Everybody Settles

One of the top pieces of advice you’ll give or receive when it comes to relationships: “Don’t ever settle.” Let me tell you something, sister: Everybody settles.

Let’s take my friend Deidra. When I met her she had been married for twenty-something years to the same man and she wanted out. While her ex made a good living, and was stable and reliable, they never had a close, loving partnership. She divorced him and set out on a quest to find a replacement, which she did within two years. I’d never had one husband, so when she found a replacement that quickly, I wondered what the hell? The new man makes a modest living. Deidra would prefer that he made more money, but lets that slide. After all, he’s tall. Deidra was dead set on tall this time around. When Deidra and the new man got engaged, the ring wasn’t what she’d hoped for, the proposal (with his family around) was lame, and she complains that he’s stingy. But she loves him.

Fast forward a year. They’ve moved in together, but haven’t yet set a date for the nuptials. They’ve reached the part of the relationship where things aren’t all great sex and cozy Sunday mornings. One Saturday morning I get a text message from her: “He’s been fucking around.” The tall Adonis had been cheating on her. He had slept with an ex-girlfriend at least once and had been having (at least) a torrid texting relationship with a stripper. Deidra threw him out. After a few months, he moved back in. Deidra didn’t want to be alone. She loved him. And she thought they could work through their issues and it wouldn’t happen again. I hope she’s right.

I don’t know whether Deidra made the right decision. I’m pretty sure she doesn’t know whether she made the right decision. But I do think this qualifies as settling.

Then there’s my neighbor, Penny. She’s in her 60s and she’s married to John. It’s a second marriage for them both. John is never home. For the past two years he’s been living in Hong Kong (amongst other places), chasing the next big business deal that’s going to make them rich. They’re already well off, but John is a gambler. He likes the thrill and the risk of cashing in on multi-million (billion?) dollar business deals. In the process, John has depleted most of their retirement savings, and has left Penny on her own 99% of the time. She won’t leave him. Is she settling?

My friend Morgan got married for the first time in her early 50s. She’s been married less than a year, and was ecstatic to finally have tied the knot. Nevertheless, she tells me over and over how hard marriage is. During the first six months of their marriage, her husband complained about her facial expressions, the way she dressed, and how she wore her hair. He’s an engineer and gets up at 5:00 a.m. She’s a free-lance writer and wants to sleep until 7:00. His 23 year-old son moved in with them, even though he has a job and was fully capable of supporting himself. Morgan has no children, so this was quite an adjustment. Morgan was over 50 and wanted to be married. Surely she wasn’t settling.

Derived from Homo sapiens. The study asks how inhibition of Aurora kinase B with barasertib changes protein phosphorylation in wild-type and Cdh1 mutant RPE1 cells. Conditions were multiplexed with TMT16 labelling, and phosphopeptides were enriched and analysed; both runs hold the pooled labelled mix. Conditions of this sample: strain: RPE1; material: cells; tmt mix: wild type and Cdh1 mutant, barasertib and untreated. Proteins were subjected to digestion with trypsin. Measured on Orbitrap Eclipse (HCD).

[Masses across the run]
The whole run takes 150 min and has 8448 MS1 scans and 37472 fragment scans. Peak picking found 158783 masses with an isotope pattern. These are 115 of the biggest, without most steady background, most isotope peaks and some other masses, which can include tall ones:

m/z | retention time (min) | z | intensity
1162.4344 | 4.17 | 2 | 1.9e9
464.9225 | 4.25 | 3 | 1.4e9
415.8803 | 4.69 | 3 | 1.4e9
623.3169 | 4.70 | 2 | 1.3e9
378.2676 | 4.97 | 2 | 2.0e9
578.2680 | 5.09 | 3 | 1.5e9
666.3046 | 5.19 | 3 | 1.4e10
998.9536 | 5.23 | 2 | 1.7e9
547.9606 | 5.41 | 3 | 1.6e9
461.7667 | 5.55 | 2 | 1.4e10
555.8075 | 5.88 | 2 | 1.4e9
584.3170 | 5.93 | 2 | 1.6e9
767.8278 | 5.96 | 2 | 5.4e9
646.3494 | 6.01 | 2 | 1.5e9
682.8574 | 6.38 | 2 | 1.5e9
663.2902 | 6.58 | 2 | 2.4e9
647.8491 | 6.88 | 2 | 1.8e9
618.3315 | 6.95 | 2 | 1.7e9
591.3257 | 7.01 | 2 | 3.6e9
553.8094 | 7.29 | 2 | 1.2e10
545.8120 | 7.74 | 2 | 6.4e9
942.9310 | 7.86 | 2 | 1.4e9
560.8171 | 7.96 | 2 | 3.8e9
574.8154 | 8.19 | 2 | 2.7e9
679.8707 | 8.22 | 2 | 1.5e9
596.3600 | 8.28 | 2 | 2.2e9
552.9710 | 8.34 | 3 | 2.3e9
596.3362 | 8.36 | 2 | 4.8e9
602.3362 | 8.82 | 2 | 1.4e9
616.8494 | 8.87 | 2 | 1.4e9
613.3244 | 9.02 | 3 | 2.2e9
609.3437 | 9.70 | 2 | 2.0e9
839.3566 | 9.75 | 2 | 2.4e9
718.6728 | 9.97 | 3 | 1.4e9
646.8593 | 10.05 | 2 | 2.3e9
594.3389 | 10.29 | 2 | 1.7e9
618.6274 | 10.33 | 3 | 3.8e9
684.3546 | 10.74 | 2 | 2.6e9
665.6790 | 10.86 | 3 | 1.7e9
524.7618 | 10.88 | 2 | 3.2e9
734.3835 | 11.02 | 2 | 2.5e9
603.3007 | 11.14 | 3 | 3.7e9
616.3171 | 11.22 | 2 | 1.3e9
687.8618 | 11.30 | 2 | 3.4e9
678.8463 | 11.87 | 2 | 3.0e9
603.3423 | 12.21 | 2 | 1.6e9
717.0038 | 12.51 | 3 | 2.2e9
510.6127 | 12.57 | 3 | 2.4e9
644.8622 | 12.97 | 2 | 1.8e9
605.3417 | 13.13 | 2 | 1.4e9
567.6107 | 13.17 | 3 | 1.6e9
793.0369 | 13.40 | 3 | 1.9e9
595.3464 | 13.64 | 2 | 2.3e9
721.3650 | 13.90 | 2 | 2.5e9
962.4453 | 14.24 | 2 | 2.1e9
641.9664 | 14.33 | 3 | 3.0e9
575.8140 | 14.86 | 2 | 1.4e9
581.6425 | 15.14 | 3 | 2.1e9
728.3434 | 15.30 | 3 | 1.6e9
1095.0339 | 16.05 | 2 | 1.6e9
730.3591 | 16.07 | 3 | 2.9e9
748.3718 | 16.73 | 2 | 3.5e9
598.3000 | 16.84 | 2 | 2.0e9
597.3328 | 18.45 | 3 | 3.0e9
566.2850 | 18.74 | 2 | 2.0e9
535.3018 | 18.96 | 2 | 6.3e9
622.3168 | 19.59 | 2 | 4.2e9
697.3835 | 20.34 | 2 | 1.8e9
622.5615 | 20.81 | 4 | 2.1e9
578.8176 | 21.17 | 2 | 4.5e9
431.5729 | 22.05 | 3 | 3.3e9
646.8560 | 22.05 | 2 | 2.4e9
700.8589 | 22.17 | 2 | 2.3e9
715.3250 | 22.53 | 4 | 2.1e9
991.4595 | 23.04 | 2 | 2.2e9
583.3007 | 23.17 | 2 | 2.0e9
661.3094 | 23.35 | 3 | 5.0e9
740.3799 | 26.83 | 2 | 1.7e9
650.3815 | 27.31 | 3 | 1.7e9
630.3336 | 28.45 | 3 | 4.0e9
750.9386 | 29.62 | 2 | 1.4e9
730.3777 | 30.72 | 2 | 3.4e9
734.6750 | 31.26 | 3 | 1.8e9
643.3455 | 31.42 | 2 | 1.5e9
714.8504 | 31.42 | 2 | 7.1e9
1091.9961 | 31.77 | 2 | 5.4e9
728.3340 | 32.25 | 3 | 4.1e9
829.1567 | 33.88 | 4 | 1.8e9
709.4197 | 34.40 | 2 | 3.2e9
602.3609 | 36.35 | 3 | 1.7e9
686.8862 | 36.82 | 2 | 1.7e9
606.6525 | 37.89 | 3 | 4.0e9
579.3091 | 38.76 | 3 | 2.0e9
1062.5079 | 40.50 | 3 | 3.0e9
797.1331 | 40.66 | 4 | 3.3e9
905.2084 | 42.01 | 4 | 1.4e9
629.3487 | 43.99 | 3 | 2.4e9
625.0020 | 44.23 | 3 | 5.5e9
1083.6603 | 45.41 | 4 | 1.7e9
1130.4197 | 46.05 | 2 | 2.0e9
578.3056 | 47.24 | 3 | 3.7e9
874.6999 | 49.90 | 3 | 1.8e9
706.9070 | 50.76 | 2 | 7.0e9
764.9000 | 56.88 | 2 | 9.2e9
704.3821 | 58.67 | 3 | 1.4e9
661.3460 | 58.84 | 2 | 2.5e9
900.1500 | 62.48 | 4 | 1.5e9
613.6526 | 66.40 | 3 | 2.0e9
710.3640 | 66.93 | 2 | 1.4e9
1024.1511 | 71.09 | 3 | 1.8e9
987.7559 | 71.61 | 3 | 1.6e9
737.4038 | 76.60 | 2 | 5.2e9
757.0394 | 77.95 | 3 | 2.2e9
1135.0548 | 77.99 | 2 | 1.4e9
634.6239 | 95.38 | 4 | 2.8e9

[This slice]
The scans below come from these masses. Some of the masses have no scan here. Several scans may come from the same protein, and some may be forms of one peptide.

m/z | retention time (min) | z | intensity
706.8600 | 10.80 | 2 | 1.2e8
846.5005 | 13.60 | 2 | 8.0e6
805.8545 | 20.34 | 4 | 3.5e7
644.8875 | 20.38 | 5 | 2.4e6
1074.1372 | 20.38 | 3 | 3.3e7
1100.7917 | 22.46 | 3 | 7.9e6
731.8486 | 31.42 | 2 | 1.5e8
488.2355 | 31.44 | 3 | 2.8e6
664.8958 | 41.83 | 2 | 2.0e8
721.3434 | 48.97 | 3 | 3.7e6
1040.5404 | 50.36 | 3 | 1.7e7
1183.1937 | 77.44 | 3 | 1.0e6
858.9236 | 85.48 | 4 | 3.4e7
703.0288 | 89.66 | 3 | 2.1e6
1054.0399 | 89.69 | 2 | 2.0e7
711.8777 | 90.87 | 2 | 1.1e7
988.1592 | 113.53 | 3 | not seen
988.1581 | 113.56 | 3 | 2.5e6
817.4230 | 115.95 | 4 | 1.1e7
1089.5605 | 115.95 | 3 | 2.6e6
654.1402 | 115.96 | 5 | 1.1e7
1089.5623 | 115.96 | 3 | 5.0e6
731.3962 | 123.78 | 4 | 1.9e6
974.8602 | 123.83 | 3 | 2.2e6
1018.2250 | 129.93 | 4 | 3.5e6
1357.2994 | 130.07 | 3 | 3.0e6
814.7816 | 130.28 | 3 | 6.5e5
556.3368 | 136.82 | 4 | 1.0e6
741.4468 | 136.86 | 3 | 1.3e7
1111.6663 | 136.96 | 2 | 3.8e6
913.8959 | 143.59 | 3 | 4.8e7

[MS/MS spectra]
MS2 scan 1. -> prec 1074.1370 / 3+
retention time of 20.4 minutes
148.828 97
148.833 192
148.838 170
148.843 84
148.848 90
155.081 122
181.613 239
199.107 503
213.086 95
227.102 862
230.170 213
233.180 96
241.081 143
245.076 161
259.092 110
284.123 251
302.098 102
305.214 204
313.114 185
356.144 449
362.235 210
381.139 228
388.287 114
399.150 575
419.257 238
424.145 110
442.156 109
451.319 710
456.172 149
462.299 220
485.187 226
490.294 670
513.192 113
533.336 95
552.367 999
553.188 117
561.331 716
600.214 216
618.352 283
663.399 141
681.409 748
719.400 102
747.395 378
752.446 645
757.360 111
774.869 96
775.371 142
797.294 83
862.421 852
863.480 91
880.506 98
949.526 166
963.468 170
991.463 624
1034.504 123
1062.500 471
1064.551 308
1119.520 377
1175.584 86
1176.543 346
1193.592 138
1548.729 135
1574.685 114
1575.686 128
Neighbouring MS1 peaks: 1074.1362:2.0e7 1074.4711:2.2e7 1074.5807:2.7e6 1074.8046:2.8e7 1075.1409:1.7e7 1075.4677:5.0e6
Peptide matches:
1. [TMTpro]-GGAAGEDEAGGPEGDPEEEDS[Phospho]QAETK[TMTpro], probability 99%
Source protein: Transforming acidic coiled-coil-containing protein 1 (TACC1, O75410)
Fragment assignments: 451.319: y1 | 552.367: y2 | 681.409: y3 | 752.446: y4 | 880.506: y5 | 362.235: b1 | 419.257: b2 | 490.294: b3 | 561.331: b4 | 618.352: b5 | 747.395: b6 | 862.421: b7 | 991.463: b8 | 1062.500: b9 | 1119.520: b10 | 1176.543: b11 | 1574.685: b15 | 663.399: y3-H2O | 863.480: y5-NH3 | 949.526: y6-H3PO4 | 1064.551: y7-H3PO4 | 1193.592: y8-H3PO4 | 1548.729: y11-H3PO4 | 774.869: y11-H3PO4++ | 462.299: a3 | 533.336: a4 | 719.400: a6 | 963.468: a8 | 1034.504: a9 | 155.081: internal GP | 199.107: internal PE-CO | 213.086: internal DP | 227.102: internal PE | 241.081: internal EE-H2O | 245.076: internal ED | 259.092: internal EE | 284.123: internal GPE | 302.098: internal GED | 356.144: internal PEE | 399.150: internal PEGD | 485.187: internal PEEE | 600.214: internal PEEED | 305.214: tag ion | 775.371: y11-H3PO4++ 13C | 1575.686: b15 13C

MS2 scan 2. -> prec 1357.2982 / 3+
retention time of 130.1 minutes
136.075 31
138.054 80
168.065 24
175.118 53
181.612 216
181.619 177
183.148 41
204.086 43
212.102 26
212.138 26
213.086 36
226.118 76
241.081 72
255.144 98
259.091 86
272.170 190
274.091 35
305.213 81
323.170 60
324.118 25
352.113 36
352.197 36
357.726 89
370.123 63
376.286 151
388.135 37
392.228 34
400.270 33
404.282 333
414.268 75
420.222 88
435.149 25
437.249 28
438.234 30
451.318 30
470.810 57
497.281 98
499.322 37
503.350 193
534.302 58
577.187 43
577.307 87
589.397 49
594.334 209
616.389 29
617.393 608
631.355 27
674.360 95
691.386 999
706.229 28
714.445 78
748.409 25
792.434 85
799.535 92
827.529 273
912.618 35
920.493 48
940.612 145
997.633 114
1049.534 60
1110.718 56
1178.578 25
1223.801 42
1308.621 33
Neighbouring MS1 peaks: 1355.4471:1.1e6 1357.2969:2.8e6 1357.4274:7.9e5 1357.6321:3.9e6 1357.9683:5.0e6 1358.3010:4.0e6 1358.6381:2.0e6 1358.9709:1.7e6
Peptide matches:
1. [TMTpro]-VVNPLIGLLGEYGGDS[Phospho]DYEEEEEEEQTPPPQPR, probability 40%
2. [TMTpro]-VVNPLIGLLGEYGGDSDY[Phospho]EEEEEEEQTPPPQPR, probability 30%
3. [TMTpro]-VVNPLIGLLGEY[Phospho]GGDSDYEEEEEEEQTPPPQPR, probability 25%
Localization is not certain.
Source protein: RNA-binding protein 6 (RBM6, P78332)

I have another friend who’s very social and active and didn’t want children. She married a guy who hates parties, likes to sleep until noon, and has a daughter from a previous marriage. She says if something happens to him, she won’t get married again. I wonder if she settled.

The point is, everybody settles. Everybody. If they say they didn’t settle, they’re lying. No one will ever fit every item on your checklist. The question is, are the checklist items on which you’re compromising the right items?

Mack loves me. No doubt about that. Would he have cheated on me? I don’t know. Would he have left me for another woman? I don’t think so. Would he have depleted our savings on some crazy business deal? No. Would he have wandered off to Asia and left me alone for years at a time? No. Would he have complained about my facial expressions, how I dress, if I put on weight, if my hair was too short? No. Would his children create problems for us? No. He has no children. Would I be settling because Mack has no income? Yes. Could we have worked through our issues if I had let him move in and we had behaved like grown-ups when it came time to discuss areas of conflict? Maybe. But I worried if we hadn’t, where would that have left Mack? I always thought the way for Mack and I to make it was to run off and elope. We’d be married. We’d have to work it out. Yes, you can get out of a marriage. But do you think the girl who’s afraid to get married because she believes it is for life would get divorced in an irrational fit of pique?

But Mack wouldn’t re-propose after the first time we broke off the engagement. And I wouldn’t let him move in. So we settled. We settled on breaking up.


  • I like the story and your writing style. It is almost as if you read my mind about some of the things of marriage/relationships. Where does the black and white legitimately turn gray? When does compromise become setting? Hard questions, difficult subject.

    Thanks for checking out my blog, by the way.


Submit a comment

Fill in your details below or click an icon to log in:

WordPress.com Logo

You are commenting using your WordPress.com account. Log Out /  Change )

Facebook photo

You are commenting using your Facebook account. Log Out /  Change )

Connecting to %s